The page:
“I Remain as Ever Your Affectionate Son Freddy”
When Daniel R. Gilbert Sr. opened a dusty, mildew-laden box of papers put on permanent loan in the Moravian College Archives by the Frueauff family in 1994, little did he know that he was at the beginning of a project that would come to fruition twelve years later with a book published by Moravian College.
The Frueauffs have had a long connection with Moravian. The president’s house on Church Street was built in 1819 for John Frederick Frueauff, then principal of the Young Ladies’ Seminary, forerunner of the modern Moravian College. The box contained more than 100 letters written by John Frederick Frueauff’s grandson and namesake during his Civil War military service.
John Frederick Frueauff the younger was a 23-year-old lawyer in 1861. Deciding that it was his duty to support the Union, he served as an officer in two Pennsylvania volunteer regiments: first as a lieutenant for a three-month enlistment, April to July 1861, in the 1st Pennsylvania Volunteers, and second as a major for a ninemonth enlistment, October 1862 to July 1863, in the 153rd Regiment of Pennsylvania Volunteers.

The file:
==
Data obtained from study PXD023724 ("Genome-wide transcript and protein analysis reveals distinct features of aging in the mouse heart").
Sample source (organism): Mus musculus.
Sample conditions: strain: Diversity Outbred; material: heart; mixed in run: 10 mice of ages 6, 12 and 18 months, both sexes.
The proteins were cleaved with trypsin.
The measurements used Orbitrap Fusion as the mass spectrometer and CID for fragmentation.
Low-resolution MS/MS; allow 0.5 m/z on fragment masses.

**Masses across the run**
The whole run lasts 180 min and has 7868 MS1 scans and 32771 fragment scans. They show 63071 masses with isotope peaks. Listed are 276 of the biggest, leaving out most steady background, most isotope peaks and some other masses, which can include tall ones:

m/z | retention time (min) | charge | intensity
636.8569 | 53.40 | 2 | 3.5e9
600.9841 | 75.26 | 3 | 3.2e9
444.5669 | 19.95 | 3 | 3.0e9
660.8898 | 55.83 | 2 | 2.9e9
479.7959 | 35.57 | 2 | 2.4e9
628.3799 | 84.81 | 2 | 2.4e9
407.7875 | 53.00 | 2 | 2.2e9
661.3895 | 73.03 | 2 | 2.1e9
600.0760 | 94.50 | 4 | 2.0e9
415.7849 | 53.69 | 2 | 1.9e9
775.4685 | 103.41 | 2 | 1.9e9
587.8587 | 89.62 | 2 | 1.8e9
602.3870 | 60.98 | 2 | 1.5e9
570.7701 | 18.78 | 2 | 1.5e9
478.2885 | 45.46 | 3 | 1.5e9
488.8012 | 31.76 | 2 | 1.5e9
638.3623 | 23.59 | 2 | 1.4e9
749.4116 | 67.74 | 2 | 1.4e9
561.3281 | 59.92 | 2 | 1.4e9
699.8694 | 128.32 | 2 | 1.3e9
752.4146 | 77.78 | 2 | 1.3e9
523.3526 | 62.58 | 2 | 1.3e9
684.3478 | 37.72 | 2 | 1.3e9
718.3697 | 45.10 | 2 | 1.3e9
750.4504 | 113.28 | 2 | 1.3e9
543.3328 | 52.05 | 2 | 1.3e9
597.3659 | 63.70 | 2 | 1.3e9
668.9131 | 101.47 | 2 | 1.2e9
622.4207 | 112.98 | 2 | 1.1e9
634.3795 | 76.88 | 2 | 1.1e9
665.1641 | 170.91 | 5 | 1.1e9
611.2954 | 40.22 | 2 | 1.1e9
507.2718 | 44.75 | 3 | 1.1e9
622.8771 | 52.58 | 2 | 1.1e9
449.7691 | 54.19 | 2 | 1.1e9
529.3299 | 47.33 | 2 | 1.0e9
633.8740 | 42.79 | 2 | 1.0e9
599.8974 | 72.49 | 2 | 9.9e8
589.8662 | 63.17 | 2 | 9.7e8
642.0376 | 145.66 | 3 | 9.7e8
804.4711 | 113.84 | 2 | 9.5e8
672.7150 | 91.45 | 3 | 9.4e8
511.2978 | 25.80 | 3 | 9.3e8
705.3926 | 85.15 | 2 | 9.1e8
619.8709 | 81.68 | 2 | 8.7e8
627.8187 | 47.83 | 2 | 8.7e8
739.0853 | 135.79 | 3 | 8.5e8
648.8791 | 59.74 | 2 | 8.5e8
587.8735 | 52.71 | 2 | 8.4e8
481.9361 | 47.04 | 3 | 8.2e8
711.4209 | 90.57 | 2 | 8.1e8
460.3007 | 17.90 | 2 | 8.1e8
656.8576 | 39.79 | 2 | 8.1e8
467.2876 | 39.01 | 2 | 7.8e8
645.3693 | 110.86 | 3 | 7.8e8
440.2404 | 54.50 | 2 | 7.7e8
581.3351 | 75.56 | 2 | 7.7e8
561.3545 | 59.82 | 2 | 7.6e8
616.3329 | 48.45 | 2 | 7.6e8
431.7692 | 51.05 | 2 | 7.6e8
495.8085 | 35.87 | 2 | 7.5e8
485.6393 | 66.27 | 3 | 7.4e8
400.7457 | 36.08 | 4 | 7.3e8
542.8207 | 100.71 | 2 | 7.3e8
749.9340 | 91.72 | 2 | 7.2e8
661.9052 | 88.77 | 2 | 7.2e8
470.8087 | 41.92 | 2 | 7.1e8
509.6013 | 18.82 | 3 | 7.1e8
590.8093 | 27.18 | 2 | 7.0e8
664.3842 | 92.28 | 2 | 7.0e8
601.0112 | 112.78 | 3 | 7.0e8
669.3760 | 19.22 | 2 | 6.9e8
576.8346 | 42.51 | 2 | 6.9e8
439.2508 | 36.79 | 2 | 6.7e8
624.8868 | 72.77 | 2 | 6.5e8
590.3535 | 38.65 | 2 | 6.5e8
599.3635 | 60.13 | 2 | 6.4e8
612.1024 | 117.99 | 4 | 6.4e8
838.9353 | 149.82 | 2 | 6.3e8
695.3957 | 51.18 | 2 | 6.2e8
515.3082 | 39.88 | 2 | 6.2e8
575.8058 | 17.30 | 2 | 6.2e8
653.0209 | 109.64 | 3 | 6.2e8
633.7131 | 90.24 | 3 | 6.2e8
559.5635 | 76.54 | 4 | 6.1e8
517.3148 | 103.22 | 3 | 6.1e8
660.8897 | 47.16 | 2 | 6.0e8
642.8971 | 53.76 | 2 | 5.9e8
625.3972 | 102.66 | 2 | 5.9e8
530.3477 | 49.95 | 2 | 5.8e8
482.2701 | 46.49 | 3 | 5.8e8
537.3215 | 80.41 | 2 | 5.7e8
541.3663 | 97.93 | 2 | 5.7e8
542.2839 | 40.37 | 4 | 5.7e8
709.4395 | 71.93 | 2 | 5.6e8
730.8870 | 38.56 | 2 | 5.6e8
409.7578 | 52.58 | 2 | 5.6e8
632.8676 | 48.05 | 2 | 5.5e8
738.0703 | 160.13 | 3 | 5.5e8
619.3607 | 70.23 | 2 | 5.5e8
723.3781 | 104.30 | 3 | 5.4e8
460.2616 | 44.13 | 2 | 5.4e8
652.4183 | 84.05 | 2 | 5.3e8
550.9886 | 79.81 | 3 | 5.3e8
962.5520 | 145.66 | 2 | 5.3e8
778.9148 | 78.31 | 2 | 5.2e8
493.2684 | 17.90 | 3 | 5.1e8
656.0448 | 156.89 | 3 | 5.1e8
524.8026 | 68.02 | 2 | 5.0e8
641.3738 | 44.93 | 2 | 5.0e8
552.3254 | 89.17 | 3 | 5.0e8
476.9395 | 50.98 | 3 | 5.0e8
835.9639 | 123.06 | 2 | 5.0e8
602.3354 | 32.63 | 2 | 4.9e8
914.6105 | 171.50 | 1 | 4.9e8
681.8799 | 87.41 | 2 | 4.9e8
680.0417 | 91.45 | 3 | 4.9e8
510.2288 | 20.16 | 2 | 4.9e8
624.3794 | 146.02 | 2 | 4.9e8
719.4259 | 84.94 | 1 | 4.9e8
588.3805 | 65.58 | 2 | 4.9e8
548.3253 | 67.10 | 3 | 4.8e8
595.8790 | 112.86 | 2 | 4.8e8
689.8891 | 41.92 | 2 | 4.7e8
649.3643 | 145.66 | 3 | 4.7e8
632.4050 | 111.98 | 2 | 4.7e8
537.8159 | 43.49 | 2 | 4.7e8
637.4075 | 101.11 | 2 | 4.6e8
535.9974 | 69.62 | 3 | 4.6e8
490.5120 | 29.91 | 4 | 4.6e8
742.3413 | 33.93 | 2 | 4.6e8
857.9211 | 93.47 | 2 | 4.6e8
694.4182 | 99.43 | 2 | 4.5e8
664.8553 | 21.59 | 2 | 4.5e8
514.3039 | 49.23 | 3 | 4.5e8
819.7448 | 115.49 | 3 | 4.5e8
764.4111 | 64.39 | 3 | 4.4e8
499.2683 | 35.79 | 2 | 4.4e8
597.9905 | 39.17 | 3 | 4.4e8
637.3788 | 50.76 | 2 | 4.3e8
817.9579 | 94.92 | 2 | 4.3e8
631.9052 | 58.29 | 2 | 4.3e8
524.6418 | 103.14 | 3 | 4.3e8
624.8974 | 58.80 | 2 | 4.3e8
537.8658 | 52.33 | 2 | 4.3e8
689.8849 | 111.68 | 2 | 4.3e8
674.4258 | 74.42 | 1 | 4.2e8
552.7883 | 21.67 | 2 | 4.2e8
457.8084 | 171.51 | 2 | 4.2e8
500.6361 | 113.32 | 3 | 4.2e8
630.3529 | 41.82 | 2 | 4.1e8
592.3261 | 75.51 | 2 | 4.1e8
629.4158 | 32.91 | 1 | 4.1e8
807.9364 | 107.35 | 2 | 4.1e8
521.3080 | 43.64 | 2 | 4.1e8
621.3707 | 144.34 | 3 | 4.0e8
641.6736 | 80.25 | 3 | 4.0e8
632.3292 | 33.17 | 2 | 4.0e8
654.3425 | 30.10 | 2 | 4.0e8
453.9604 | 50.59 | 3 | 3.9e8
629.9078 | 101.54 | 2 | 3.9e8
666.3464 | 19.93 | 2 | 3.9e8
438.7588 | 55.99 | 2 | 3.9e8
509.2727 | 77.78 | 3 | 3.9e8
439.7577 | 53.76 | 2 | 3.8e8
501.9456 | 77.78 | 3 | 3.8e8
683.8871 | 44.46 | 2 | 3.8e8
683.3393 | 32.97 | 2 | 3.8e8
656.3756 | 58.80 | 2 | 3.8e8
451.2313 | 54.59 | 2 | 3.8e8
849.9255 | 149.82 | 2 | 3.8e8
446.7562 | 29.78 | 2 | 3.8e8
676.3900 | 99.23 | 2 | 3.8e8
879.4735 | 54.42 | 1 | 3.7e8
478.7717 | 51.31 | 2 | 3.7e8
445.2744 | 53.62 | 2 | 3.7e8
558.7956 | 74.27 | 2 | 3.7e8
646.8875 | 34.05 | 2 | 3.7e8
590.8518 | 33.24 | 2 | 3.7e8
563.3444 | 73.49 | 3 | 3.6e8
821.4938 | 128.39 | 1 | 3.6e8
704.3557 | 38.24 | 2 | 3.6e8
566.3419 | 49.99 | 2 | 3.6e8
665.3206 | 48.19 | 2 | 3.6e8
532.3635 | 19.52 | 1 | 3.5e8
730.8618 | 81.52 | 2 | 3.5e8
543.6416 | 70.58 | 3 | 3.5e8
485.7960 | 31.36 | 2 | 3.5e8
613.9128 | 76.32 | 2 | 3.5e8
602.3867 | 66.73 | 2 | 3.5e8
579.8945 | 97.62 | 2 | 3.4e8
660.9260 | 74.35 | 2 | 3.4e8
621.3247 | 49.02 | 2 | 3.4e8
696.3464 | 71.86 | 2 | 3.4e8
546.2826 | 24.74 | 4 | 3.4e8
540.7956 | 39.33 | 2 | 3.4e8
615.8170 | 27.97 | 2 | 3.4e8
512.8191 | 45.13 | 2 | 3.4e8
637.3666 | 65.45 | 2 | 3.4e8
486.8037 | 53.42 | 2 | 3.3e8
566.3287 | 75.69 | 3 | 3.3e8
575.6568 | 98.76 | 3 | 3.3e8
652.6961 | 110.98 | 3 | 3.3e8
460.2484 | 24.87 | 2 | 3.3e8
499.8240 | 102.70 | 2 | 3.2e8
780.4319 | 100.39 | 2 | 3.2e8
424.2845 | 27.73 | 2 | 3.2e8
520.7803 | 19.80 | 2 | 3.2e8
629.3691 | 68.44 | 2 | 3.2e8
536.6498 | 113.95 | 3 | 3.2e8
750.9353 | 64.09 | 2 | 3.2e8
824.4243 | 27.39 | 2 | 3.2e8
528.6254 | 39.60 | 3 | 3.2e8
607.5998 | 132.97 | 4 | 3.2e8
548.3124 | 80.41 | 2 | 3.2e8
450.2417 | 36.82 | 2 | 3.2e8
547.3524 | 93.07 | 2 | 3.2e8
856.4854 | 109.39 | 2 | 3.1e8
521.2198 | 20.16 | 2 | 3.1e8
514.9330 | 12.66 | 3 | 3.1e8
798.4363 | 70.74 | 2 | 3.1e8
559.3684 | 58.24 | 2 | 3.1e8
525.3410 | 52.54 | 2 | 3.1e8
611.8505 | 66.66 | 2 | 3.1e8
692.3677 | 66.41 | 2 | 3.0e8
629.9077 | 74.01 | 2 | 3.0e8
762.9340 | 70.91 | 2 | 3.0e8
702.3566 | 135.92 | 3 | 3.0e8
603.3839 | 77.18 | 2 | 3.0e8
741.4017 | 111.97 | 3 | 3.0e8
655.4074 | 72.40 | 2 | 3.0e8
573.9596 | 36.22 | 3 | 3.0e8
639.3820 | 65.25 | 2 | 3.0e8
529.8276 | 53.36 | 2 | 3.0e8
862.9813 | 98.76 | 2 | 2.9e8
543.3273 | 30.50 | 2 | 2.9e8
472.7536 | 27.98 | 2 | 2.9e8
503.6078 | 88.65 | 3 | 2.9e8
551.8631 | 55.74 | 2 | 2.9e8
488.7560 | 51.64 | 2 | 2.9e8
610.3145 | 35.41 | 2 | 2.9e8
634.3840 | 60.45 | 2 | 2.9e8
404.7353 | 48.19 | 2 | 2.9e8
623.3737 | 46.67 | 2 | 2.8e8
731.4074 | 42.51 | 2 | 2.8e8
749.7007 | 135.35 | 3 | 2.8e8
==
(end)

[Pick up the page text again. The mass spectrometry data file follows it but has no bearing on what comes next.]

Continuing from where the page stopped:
Gilbert, professor emeritus of history and College archivist, immediately recognized the importance of the letters and arranged with the Frueauff family for their publication. Freddy’s War: The Civil War Letters of John Frederick Frueauff finally came off the press in late January.
“These letters are from the early years of the war, which were quite different from the later years. The public perception of the Civil War is almost completely from 1864-1865,” said Gilbert. “The first part of the war (particularly on the Union side) was often fought by men who had little or no military training or experience. The draft had not yet been put into place, and the tactics were still Napoleonic. In the later part of the war, Grant introduced ‘total war’ tactics that have been used in all modern wars, and the command chain, logistics, and supply system in the Union army became much more organized and sophisticated. Weapons, also, were modernized, and the latest technology—for example, in the form of surveillance balloons— was employed on the battlefield.
Freddy experienced some of that modernization—he reenlisted in 1862, possibly to beat an impending draft the next summer, and he saw the observation balloons near Fredericksburg—but for the most part he reported on the conditions of the early war.
“Freddy himself was an amateur,” Gilbert continued. “His regiments were volunteer units, led by elected officers without military training. By the latter part of the war, the amateurs had grown up and learned something in fighting, or they were dead, or, like Freddy, they had left the army.”